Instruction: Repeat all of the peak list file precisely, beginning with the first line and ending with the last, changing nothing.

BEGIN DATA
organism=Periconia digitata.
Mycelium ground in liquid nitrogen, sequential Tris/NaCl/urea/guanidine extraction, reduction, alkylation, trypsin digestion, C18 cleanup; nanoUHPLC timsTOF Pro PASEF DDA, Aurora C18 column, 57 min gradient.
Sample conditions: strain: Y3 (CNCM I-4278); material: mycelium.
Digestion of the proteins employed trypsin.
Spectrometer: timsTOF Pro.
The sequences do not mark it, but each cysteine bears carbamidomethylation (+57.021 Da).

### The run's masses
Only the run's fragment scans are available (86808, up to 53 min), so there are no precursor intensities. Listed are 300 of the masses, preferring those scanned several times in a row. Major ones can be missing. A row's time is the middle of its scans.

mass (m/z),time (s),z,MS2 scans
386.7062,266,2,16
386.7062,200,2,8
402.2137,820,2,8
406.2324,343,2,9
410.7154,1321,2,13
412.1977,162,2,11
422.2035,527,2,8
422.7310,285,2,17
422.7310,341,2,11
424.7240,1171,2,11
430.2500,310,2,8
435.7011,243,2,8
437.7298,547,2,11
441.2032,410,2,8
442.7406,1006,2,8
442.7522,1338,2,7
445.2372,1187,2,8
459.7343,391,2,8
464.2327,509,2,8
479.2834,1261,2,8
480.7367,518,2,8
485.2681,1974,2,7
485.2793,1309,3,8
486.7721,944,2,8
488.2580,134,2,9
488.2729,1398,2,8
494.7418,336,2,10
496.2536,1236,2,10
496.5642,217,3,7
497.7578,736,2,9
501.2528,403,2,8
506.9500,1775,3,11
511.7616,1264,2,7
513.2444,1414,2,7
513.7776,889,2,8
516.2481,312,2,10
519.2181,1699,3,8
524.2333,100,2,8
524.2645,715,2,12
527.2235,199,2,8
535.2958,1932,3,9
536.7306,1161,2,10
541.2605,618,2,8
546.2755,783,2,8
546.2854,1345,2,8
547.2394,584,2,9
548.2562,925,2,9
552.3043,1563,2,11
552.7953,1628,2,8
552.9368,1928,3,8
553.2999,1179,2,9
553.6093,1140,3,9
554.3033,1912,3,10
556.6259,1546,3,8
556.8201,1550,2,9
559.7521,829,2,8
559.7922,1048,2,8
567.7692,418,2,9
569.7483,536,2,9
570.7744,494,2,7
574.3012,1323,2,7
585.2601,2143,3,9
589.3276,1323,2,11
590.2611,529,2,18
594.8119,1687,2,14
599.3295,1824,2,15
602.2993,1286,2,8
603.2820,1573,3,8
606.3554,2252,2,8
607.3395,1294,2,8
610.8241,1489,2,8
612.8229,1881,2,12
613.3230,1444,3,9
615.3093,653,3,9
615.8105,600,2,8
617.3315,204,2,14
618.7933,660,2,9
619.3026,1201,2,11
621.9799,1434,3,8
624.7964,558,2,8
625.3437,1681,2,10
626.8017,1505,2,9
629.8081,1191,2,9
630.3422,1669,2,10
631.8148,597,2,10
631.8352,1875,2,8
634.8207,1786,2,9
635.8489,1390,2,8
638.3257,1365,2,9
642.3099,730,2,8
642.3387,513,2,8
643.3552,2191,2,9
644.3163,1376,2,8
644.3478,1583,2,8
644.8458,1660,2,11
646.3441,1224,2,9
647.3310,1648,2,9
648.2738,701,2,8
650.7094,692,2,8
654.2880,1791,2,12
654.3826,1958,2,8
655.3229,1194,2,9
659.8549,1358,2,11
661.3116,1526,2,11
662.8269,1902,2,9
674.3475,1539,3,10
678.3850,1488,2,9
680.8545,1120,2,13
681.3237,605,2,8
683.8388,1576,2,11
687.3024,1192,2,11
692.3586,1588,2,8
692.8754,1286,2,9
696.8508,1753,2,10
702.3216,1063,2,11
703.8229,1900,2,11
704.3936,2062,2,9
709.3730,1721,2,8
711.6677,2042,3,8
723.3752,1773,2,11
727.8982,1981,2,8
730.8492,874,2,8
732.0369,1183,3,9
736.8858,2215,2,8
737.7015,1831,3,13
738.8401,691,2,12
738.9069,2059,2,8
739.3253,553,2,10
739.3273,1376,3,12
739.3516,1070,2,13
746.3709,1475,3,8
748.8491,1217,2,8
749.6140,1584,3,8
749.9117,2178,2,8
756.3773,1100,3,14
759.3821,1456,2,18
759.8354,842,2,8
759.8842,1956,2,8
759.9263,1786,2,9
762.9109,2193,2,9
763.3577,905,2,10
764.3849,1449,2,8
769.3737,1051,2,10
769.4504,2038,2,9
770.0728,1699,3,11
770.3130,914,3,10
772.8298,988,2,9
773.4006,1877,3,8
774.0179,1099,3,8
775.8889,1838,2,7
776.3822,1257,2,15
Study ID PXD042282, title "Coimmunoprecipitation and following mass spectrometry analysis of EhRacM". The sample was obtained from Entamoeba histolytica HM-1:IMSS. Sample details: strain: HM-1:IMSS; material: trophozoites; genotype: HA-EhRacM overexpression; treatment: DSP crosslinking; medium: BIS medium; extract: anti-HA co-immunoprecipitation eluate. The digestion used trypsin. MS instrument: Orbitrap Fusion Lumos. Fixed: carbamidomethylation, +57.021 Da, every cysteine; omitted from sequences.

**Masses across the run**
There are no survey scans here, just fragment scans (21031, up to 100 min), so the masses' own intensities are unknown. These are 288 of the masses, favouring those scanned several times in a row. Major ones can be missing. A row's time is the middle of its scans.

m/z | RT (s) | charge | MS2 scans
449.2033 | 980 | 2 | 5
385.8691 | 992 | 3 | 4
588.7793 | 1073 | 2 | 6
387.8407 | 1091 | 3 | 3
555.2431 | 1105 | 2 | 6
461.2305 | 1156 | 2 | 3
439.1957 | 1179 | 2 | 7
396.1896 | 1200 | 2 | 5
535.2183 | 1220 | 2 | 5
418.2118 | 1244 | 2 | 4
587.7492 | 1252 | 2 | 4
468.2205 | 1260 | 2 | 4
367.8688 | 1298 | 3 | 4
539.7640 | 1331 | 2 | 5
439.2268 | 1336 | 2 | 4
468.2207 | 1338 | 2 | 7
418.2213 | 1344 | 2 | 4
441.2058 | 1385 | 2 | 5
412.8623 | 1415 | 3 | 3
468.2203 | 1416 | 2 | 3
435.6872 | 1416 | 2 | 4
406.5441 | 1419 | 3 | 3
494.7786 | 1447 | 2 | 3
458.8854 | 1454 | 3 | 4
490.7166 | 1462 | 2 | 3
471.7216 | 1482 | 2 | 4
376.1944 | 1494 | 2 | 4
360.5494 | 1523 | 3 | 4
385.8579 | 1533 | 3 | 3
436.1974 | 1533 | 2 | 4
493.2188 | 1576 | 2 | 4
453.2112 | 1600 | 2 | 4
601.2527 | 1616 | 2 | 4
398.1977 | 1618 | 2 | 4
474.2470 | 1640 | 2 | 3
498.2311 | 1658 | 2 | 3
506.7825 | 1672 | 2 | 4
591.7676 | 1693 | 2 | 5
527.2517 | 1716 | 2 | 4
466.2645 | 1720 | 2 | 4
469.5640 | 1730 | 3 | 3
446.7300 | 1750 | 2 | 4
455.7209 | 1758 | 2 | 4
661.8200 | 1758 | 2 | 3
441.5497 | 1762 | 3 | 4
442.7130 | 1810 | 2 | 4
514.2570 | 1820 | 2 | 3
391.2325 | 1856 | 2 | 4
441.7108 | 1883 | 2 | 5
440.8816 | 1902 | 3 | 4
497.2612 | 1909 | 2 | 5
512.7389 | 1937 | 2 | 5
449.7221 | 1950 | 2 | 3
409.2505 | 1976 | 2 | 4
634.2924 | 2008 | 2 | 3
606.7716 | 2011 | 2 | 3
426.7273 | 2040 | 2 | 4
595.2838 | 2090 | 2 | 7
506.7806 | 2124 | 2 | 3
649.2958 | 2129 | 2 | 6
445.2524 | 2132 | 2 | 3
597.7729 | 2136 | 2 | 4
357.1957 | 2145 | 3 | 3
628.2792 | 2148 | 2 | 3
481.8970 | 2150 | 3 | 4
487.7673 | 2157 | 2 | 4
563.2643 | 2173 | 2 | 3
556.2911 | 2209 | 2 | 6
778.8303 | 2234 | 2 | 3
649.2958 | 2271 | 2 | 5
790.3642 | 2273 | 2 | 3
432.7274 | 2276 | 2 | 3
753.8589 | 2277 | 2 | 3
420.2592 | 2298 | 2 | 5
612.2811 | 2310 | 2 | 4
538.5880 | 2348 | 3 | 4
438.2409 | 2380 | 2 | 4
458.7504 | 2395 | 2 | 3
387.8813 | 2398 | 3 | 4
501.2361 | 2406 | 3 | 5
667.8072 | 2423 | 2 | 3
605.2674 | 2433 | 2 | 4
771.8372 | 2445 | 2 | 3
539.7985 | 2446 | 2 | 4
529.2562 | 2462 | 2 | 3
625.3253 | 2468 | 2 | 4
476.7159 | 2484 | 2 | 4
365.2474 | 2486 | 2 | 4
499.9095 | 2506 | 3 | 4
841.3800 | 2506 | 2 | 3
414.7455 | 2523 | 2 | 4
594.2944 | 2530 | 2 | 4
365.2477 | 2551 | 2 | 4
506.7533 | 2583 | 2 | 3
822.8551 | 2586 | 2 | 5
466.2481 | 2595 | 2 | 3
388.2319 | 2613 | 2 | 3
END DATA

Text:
organism=Periconia digitata.
Mycelium ground in liquid nitrogen, sequential Tris/NaCl/urea/guanidine extraction, reduction, alkylation, trypsin digestion, C18 cleanup; nanoUHPLC timsTOF Pro PASEF DDA, Aurora C18 column, 57 min gradient.
Sample conditions: strain: Y3 (CNCM I-4278); material: mycelium.
Digestion of the proteins employed trypsin.
Spectrometer: timsTOF Pro.
The sequences do not mark it, but each cysteine bears carbamidomethylation (+57.021 Da).

### The run's masses
Only the run's fragment scans are available (86808, up to 53 min), so there are no precursor intensities. Listed are 300 of the masses, preferring those scanned several times in a row. Major ones can be missing. A row's time is the middle of its scans.

mass (m/z),time (s),z,MS2 scans
386.7062,266,2,16
386.7062,200,2,8
402.2137,820,2,8
406.2324,343,2,9
410.7154,1321,2,13
412.1977,162,2,11
422.2035,527,2,8
422.7310,285,2,17
422.7310,341,2,11
424.7240,1171,2,11
430.2500,310,2,8
435.7011,243,2,8
437.7298,547,2,11
441.2032,410,2,8
442.7406,1006,2,8
442.7522,1338,2,7
445.2372,1187,2,8
459.7343,391,2,8
464.2327,509,2,8
479.2834,1261,2,8
480.7367,518,2,8
485.2681,1974,2,7
485.2793,1309,3,8
486.7721,944,2,8
488.2580,134,2,9
488.2729,1398,2,8
494.7418,336,2,10
496.2536,1236,2,10
496.5642,217,3,7
497.7578,736,2,9
501.2528,403,2,8
506.9500,1775,3,11
511.7616,1264,2,7
513.2444,1414,2,7
513.7776,889,2,8
516.2481,312,2,10
519.2181,1699,3,8
524.2333,100,2,8
524.2645,715,2,12
527.2235,199,2,8
535.2958,1932,3,9
536.7306,1161,2,10
541.2605,618,2,8
546.2755,783,2,8
546.2854,1345,2,8
547.2394,584,2,9
548.2562,925,2,9
552.3043,1563,2,11
552.7953,1628,2,8
552.9368,1928,3,8
553.2999,1179,2,9
553.6093,1140,3,9
554.3033,1912,3,10
556.6259,1546,3,8
556.8201,1550,2,9
559.7521,829,2,8
559.7922,1048,2,8
567.7692,418,2,9
569.7483,536,2,9
570.7744,494,2,7
574.3012,1323,2,7
585.2601,2143,3,9
589.3276,1323,2,11
590.2611,529,2,18
594.8119,1687,2,14
599.3295,1824,2,15
602.2993,1286,2,8
603.2820,1573,3,8
606.3554,2252,2,8
607.3395,1294,2,8
610.8241,1489,2,8
612.8229,1881,2,12
613.3230,1444,3,9
615.3093,653,3,9
615.8105,600,2,8
617.3315,204,2,14
618.7933,660,2,9
619.3026,1201,2,11
621.9799,1434,3,8
624.7964,558,2,8
625.3437,1681,2,10
626.8017,1505,2,9
629.8081,1191,2,9
630.3422,1669,2,10
631.8148,597,2,10
631.8352,1875,2,8
634.8207,1786,2,9
635.8489,1390,2,8
638.3257,1365,2,9
642.3099,730,2,8
642.3387,513,2,8
643.3552,2191,2,9
644.3163,1376,2,8
644.3478,1583,2,8
644.8458,1660,2,11
646.3441,1224,2,9
647.3310,1648,2,9
648.2738,701,2,8
650.7094,692,2,8
654.2880,1791,2,12
654.3826,1958,2,8
655.3229,1194,2,9
659.8549,1358,2,11
661.3116,1526,2,11
662.8269,1902,2,9
674.3475,1539,3,10
678.3850,1488,2,9
680.8545,1120,2,13
681.3237,605,2,8
683.8388,1576,2,11
687.3024,1192,2,11
692.3586,1588,2,8
692.8754,1286,2,9
696.8508,1753,2,10
702.3216,1063,2,11
703.8229,1900,2,11
704.3936,2062,2,9
709.3730,1721,2,8
711.6677,2042,3,8
723.3752,1773,2,11
727.8982,1981,2,8
730.8492,874,2,8
732.0369,1183,3,9
736.8858,2215,2,8
737.7015,1831,3,13
738.8401,691,2,12
738.9069,2059,2,8
739.3253,553,2,10
739.3273,1376,3,12
739.3516,1070,2,13
746.3709,1475,3,8
748.8491,1217,2,8
749.6140,1584,3,8
749.9117,2178,2,8
756.3773,1100,3,14
759.3821,1456,2,18
759.8354,842,2,8
759.8842,1956,2,8
759.9263,1786,2,9
762.9109,2193,2,9
763.3577,905,2,10
764.3849,1449,2,8
769.3737,1051,2,10
769.4504,2038,2,9
770.0728,1699,3,11
770.3130,914,3,10
772.8298,988,2,9
773.4006,1877,3,8
774.0179,1099,3,8
775.8889,1838,2,7
776.3822,1257,2,15
Study ID PXD042282, title "Coimmunoprecipitation and following mass spectrometry analysis of EhRacM". The sample was obtained from Entamoeba histolytica HM-1:IMSS. Sample details: strain: HM-1:IMSS; material: trophozoites; genotype: HA-EhRacM overexpression; treatment: DSP crosslinking; medium: BIS medium; extract: anti-HA co-immunoprecipitation eluate. The digestion used trypsin. MS instrument: Orbitrap Fusion Lumos. Fixed: carbamidomethylation, +57.021 Da, every cysteine; omitted from sequences.

**Masses across the run**
There are no survey scans here, just fragment scans (21031, up to 100 min), so the masses' own intensities are unknown. These are 288 of the masses, favouring those scanned several times in a row. Major ones can be missing. A row's time is the middle of its scans.

m/z | RT (s) | charge | MS2 scans
449.2033 | 980 | 2 | 5
385.8691 | 992 | 3 | 4
588.7793 | 1073 | 2 | 6
387.8407 | 1091 | 3 | 3
555.2431 | 1105 | 2 | 6
461.2305 | 1156 | 2 | 3
439.1957 | 1179 | 2 | 7
396.1896 | 1200 | 2 | 5
535.2183 | 1220 | 2 | 5
418.2118 | 1244 | 2 | 4
587.7492 | 1252 | 2 | 4
468.2205 | 1260 | 2 | 4
367.8688 | 1298 | 3 | 4
539.7640 | 1331 | 2 | 5
439.2268 | 1336 | 2 | 4
468.2207 | 1338 | 2 | 7
418.2213 | 1344 | 2 | 4
441.2058 | 1385 | 2 | 5
412.8623 | 1415 | 3 | 3
468.2203 | 1416 | 2 | 3
435.6872 | 1416 | 2 | 4
406.5441 | 1419 | 3 | 3
494.7786 | 1447 | 2 | 3
458.8854 | 1454 | 3 | 4
490.7166 | 1462 | 2 | 3
471.7216 | 1482 | 2 | 4
376.1944 | 1494 | 2 | 4
360.5494 | 1523 | 3 | 4
385.8579 | 1533 | 3 | 3
436.1974 | 1533 | 2 | 4
493.2188 | 1576 | 2 | 4
453.2112 | 1600 | 2 | 4
601.2527 | 1616 | 2 | 4
398.1977 | 1618 | 2 | 4
474.2470 | 1640 | 2 | 3
498.2311 | 1658 | 2 | 3
506.7825 | 1672 | 2 | 4
591.7676 | 1693 | 2 | 5
527.2517 | 1716 | 2 | 4
466.2645 | 1720 | 2 | 4
469.5640 | 1730 | 3 | 3
446.7300 | 1750 | 2 | 4
455.7209 | 1758 | 2 | 4
661.8200 | 1758 | 2 | 3
441.5497 | 1762 | 3 | 4
442.7130 | 1810 | 2 | 4
514.2570 | 1820 | 2 | 3
391.2325 | 1856 | 2 | 4
441.7108 | 1883 | 2 | 5
440.8816 | 1902 | 3 | 4
497.2612 | 1909 | 2 | 5
512.7389 | 1937 | 2 | 5
449.7221 | 1950 | 2 | 3
409.2505 | 1976 | 2 | 4
634.2924 | 2008 | 2 | 3
606.7716 | 2011 | 2 | 3
426.7273 | 2040 | 2 | 4
595.2838 | 2090 | 2 | 7
506.7806 | 2124 | 2 | 3
649.2958 | 2129 | 2 | 6
445.2524 | 2132 | 2 | 3
597.7729 | 2136 | 2 | 4
357.1957 | 2145 | 3 | 3
628.2792 | 2148 | 2 | 3
481.8970 | 2150 | 3 | 4
487.7673 | 2157 | 2 | 4
563.2643 | 2173 | 2 | 3
556.2911 | 2209 | 2 | 6
778.8303 | 2234 | 2 | 3
649.2958 | 2271 | 2 | 5
790.3642 | 2273 | 2 | 3
432.7274 | 2276 | 2 | 3
753.8589 | 2277 | 2 | 3
420.2592 | 2298 | 2 | 5
612.2811 | 2310 | 2 | 4
538.5880 | 2348 | 3 | 4
438.2409 | 2380 | 2 | 4
458.7504 | 2395 | 2 | 3
387.8813 | 2398 | 3 | 4
501.2361 | 2406 | 3 | 5
667.8072 | 2423 | 2 | 3
605.2674 | 2433 | 2 | 4
771.8372 | 2445 | 2 | 3
539.7985 | 2446 | 2 | 4
529.2562 | 2462 | 2 | 3
625.3253 | 2468 | 2 | 4
476.7159 | 2484 | 2 | 4
365.2474 | 2486 | 2 | 4
499.9095 | 2506 | 3 | 4
841.3800 | 2506 | 2 | 3
414.7455 | 2523 | 2 | 4
594.2944 | 2530 | 2 | 4
365.2477 | 2551 | 2 | 4
506.7533 | 2583 | 2 | 3
822.8551 | 2586 | 2 | 5
466.2481 | 2595 | 2 | 3
388.2319 | 2613 | 2 | 3